NOTE: Thanks to @davidmogar for giving me the tip that allows the shutters to transform like real shutters. No complex 3d transforms needed! I am continuously surprised at how simple things are once someone else has looked at them for you. Thanks again!

NOTE 2: This was originally published on my personal blog

I really like the simplicity of the first day's design, and I definitely wanted to continue in that same vein for the remainder of the challenge. At first I was going to have the same bird but just facing different directions, but then I thought about how easy it would be to create half circle wings along with the body and, well, I think they turned out great.

It's pretty simple to create these birds. First you start with the .bird container. You need a container so you can transform the children without messing up the stacking order (z-index), which is important to stack the wings with the body on the flying version, or if you want to scale either of the birds up or down.

Next you create the body element and 2 pseudo elements which serve as the wings (or 1 if you're doing the non-flying bird). I personally like to make the height of the element exactly 50% of the width, but adjust to your liking. To make these half circles, you want to set them with a border-radius:0 0 [width of element] [width of element]. This means that the top left and top right corners will be sharp, and the bottom left and right will be perfect quarter circles. Why not use the width of the element instead of 100%? Great question. The larger your border-radius is, the more overlap the corners have. When the corners overlap, the browser then has to re-calculate the radius until the corners no longer overlap. You want to give it the value that the browser will go ahead and calculate to save on rendering time. This article explains it better than I ever could.

  .body {
  background:#b3ecfb;
  background:#bec3c6;
  border-radius:0 0 7rem 7rem;
  bottom:0rem;
  display:block;
  height:3.5rem;
  position:relative;
  width:7rem;
}

For the flying bird, you want to set the transform-origin to "100% 0" so that we can rotate at the point where the wings meet the body (if our bird is facing right) rather than the center of the wing element. Set a transform:rotate with different degrees to both elements to "fan" the wings out. Position accordingly.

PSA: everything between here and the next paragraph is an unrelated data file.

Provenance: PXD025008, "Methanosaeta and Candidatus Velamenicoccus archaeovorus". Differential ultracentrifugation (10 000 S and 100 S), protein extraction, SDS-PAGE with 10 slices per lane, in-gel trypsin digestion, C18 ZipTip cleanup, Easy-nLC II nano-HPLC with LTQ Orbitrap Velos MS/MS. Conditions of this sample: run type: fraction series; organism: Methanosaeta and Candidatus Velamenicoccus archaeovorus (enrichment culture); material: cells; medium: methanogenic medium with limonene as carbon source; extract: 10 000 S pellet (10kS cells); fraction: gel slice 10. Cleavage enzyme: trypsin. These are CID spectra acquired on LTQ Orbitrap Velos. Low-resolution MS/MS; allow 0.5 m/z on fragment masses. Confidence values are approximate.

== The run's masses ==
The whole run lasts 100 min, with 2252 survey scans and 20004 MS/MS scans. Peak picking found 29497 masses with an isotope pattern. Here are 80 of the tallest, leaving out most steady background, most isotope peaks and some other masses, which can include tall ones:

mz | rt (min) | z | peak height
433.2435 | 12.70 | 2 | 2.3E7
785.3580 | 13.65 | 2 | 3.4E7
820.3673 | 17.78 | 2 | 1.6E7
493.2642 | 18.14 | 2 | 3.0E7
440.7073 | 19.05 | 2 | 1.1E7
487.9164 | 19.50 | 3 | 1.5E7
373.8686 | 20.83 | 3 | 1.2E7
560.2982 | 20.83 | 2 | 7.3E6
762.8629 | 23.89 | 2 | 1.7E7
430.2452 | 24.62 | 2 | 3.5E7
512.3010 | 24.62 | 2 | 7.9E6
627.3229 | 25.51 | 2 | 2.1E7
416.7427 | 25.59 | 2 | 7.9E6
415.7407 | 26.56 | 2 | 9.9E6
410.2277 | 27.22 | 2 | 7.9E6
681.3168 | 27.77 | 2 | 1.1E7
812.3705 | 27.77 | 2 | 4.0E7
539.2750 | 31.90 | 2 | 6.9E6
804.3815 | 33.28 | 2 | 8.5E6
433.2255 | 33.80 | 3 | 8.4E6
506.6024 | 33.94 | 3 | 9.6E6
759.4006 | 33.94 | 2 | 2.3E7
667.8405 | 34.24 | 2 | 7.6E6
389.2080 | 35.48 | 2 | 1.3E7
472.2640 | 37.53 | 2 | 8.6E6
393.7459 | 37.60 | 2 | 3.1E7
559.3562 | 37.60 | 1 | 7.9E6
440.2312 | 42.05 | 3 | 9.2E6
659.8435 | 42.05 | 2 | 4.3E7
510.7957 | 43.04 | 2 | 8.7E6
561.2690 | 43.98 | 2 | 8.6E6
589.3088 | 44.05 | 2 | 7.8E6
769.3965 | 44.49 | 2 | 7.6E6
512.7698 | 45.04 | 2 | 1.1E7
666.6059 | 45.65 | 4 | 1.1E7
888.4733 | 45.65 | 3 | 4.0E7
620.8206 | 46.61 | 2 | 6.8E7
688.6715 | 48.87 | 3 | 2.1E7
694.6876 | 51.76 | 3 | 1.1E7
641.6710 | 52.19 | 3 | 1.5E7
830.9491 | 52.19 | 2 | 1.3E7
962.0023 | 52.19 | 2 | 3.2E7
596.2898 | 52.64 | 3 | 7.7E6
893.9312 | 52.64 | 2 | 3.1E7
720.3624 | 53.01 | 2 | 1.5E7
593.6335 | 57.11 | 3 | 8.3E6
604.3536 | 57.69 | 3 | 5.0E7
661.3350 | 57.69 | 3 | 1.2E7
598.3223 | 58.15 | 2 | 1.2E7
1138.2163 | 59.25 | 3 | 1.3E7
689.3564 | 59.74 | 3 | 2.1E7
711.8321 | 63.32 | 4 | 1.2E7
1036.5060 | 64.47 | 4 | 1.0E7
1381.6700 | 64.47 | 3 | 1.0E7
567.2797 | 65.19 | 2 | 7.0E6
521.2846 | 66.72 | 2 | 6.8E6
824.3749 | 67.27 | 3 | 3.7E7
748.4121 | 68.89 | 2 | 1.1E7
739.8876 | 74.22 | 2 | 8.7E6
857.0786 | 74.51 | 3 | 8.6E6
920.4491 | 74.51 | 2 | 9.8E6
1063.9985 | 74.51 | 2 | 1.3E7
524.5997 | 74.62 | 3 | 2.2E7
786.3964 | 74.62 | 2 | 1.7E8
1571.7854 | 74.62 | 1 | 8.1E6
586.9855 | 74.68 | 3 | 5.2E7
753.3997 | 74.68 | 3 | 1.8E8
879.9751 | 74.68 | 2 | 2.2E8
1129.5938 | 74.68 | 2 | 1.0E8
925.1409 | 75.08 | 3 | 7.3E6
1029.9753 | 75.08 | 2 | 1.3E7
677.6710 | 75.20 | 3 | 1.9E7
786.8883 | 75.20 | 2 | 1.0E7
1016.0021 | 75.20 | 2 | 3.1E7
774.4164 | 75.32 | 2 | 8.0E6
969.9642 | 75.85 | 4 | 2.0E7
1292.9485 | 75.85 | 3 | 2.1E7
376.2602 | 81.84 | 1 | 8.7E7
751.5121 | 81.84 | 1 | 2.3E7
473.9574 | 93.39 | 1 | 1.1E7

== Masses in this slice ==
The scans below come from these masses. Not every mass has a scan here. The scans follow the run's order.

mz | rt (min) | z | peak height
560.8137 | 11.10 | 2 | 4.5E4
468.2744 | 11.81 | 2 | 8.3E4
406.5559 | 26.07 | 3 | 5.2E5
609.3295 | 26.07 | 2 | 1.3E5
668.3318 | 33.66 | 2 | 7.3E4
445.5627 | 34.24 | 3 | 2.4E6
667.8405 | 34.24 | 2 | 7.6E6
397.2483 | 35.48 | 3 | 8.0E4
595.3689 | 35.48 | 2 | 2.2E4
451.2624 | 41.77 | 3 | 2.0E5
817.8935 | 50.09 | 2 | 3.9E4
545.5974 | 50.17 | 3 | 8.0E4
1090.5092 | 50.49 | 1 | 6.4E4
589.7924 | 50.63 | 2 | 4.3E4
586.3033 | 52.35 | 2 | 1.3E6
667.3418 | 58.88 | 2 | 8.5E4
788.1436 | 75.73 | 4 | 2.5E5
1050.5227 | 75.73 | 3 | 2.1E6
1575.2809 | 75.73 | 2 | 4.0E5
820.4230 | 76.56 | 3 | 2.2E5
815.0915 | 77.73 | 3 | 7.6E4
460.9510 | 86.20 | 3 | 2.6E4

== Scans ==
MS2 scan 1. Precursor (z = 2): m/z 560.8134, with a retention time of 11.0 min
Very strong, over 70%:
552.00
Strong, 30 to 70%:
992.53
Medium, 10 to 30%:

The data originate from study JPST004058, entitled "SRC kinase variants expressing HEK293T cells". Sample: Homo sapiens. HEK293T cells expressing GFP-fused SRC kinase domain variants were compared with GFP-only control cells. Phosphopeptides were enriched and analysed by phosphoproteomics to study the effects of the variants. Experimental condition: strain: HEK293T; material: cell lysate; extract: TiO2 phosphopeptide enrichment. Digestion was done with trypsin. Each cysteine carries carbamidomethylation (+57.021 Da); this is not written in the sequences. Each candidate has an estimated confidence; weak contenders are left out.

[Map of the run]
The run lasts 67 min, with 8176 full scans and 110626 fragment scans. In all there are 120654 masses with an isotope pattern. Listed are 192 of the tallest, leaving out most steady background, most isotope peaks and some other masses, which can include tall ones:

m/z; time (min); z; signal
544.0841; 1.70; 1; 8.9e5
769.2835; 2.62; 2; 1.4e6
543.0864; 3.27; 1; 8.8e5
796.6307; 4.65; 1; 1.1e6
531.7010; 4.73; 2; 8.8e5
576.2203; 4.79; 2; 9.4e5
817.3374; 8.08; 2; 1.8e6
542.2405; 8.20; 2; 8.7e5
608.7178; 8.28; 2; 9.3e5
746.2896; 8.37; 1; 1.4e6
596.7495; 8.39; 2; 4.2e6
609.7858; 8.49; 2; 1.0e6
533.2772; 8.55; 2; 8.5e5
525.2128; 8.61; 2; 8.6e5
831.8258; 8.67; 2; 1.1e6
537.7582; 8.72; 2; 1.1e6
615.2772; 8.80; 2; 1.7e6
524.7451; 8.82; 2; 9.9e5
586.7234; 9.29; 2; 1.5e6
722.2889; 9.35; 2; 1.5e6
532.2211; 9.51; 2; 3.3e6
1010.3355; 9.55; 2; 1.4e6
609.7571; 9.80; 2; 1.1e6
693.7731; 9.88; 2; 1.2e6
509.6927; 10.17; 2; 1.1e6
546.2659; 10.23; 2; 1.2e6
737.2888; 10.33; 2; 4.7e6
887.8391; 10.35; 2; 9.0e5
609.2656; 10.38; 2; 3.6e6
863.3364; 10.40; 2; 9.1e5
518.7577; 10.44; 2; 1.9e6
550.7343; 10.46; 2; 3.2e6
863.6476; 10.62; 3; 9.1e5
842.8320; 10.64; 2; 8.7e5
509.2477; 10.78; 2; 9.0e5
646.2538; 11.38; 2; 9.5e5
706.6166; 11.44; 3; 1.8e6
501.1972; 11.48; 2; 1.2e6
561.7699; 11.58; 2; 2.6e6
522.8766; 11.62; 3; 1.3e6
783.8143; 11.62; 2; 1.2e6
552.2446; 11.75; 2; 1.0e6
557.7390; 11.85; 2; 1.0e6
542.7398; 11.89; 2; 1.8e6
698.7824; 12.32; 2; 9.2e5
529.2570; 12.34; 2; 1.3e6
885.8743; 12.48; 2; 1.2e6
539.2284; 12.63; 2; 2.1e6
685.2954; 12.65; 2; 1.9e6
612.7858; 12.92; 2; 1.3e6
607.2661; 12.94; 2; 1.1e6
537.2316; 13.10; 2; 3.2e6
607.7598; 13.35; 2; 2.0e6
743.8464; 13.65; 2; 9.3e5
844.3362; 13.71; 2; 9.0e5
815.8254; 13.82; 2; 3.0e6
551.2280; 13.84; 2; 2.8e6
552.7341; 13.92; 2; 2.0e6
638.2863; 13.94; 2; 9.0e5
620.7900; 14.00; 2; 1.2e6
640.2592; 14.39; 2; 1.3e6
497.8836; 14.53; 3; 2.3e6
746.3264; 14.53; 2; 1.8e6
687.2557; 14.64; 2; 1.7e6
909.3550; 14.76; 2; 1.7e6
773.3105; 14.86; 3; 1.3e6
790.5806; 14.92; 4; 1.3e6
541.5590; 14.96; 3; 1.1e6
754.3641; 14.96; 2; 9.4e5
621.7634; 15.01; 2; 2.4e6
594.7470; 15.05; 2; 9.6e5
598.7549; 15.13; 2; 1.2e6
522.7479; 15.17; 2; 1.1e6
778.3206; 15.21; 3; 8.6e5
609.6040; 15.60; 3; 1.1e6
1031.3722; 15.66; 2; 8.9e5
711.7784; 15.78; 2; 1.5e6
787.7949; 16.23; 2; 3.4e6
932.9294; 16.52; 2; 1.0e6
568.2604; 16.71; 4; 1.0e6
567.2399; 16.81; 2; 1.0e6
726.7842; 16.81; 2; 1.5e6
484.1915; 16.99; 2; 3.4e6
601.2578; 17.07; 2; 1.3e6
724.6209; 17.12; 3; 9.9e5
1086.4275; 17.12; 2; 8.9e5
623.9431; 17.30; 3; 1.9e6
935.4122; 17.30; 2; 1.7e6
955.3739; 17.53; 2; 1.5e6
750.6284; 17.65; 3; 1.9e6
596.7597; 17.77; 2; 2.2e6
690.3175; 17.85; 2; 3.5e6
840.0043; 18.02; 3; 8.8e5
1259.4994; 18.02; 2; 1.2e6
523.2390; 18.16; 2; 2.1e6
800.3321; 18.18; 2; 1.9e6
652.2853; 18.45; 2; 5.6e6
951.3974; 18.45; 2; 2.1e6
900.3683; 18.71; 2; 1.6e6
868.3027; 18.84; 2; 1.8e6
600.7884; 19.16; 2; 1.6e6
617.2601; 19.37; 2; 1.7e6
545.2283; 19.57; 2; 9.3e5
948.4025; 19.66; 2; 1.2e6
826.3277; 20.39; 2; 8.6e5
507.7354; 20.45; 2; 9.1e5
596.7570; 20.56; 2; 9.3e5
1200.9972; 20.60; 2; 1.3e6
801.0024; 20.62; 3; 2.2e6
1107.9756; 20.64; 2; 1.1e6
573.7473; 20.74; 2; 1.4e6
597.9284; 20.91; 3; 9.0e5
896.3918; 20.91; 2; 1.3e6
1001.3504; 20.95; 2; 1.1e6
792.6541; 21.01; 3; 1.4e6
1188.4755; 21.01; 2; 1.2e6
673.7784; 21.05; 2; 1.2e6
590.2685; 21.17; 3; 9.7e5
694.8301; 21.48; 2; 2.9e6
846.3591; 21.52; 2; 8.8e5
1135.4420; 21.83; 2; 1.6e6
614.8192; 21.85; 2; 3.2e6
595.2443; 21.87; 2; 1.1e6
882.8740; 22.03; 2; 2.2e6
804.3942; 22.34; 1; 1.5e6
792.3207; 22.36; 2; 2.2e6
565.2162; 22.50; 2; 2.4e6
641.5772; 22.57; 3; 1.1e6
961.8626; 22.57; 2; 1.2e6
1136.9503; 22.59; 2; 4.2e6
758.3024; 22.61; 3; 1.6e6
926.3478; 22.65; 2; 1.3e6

.body:before,
.body:after {
  border-radius:0 0 5rem 5rem;
  bottom:0;
  content:"";
  display:block;
  height:2.5rem;
  position:absolute;
  transform-origin:100% 0;
  width:5rem;
}

Now for the head. I went simple on these, because I thought they looked better this way. The .head is an element with a border-radius on every corner except one, depending on which way you want the head facing; this sharp corner is the "beak." I used some non-100% radii because I liked the oval shape of the head, but do what you think looks good. Position absolutely and voila! If you want an eye, simply make a pseudo element from the .head element and set border-radius:50% and position.

  .head {
  background:#bec3c6;
  border-radius:1rem 2rem 0 2rem;
  display:block;
  height:2.5rem;
  position:absolute;
  right:-1.5rem;
  width:2.5rem;
  z-index:1;
}

.head:after {
  background:#fff;
  border-radius:50%;
  content:"";
  display:block;
  height:.5rem;
  left:1rem;
  position:absolute;
  top:1rem;
  width:.5rem;
}

The bush is just a green version of my clouds from my mountain header, attached to the bottom of the "window". And there you have it, the second day of CSS-mas!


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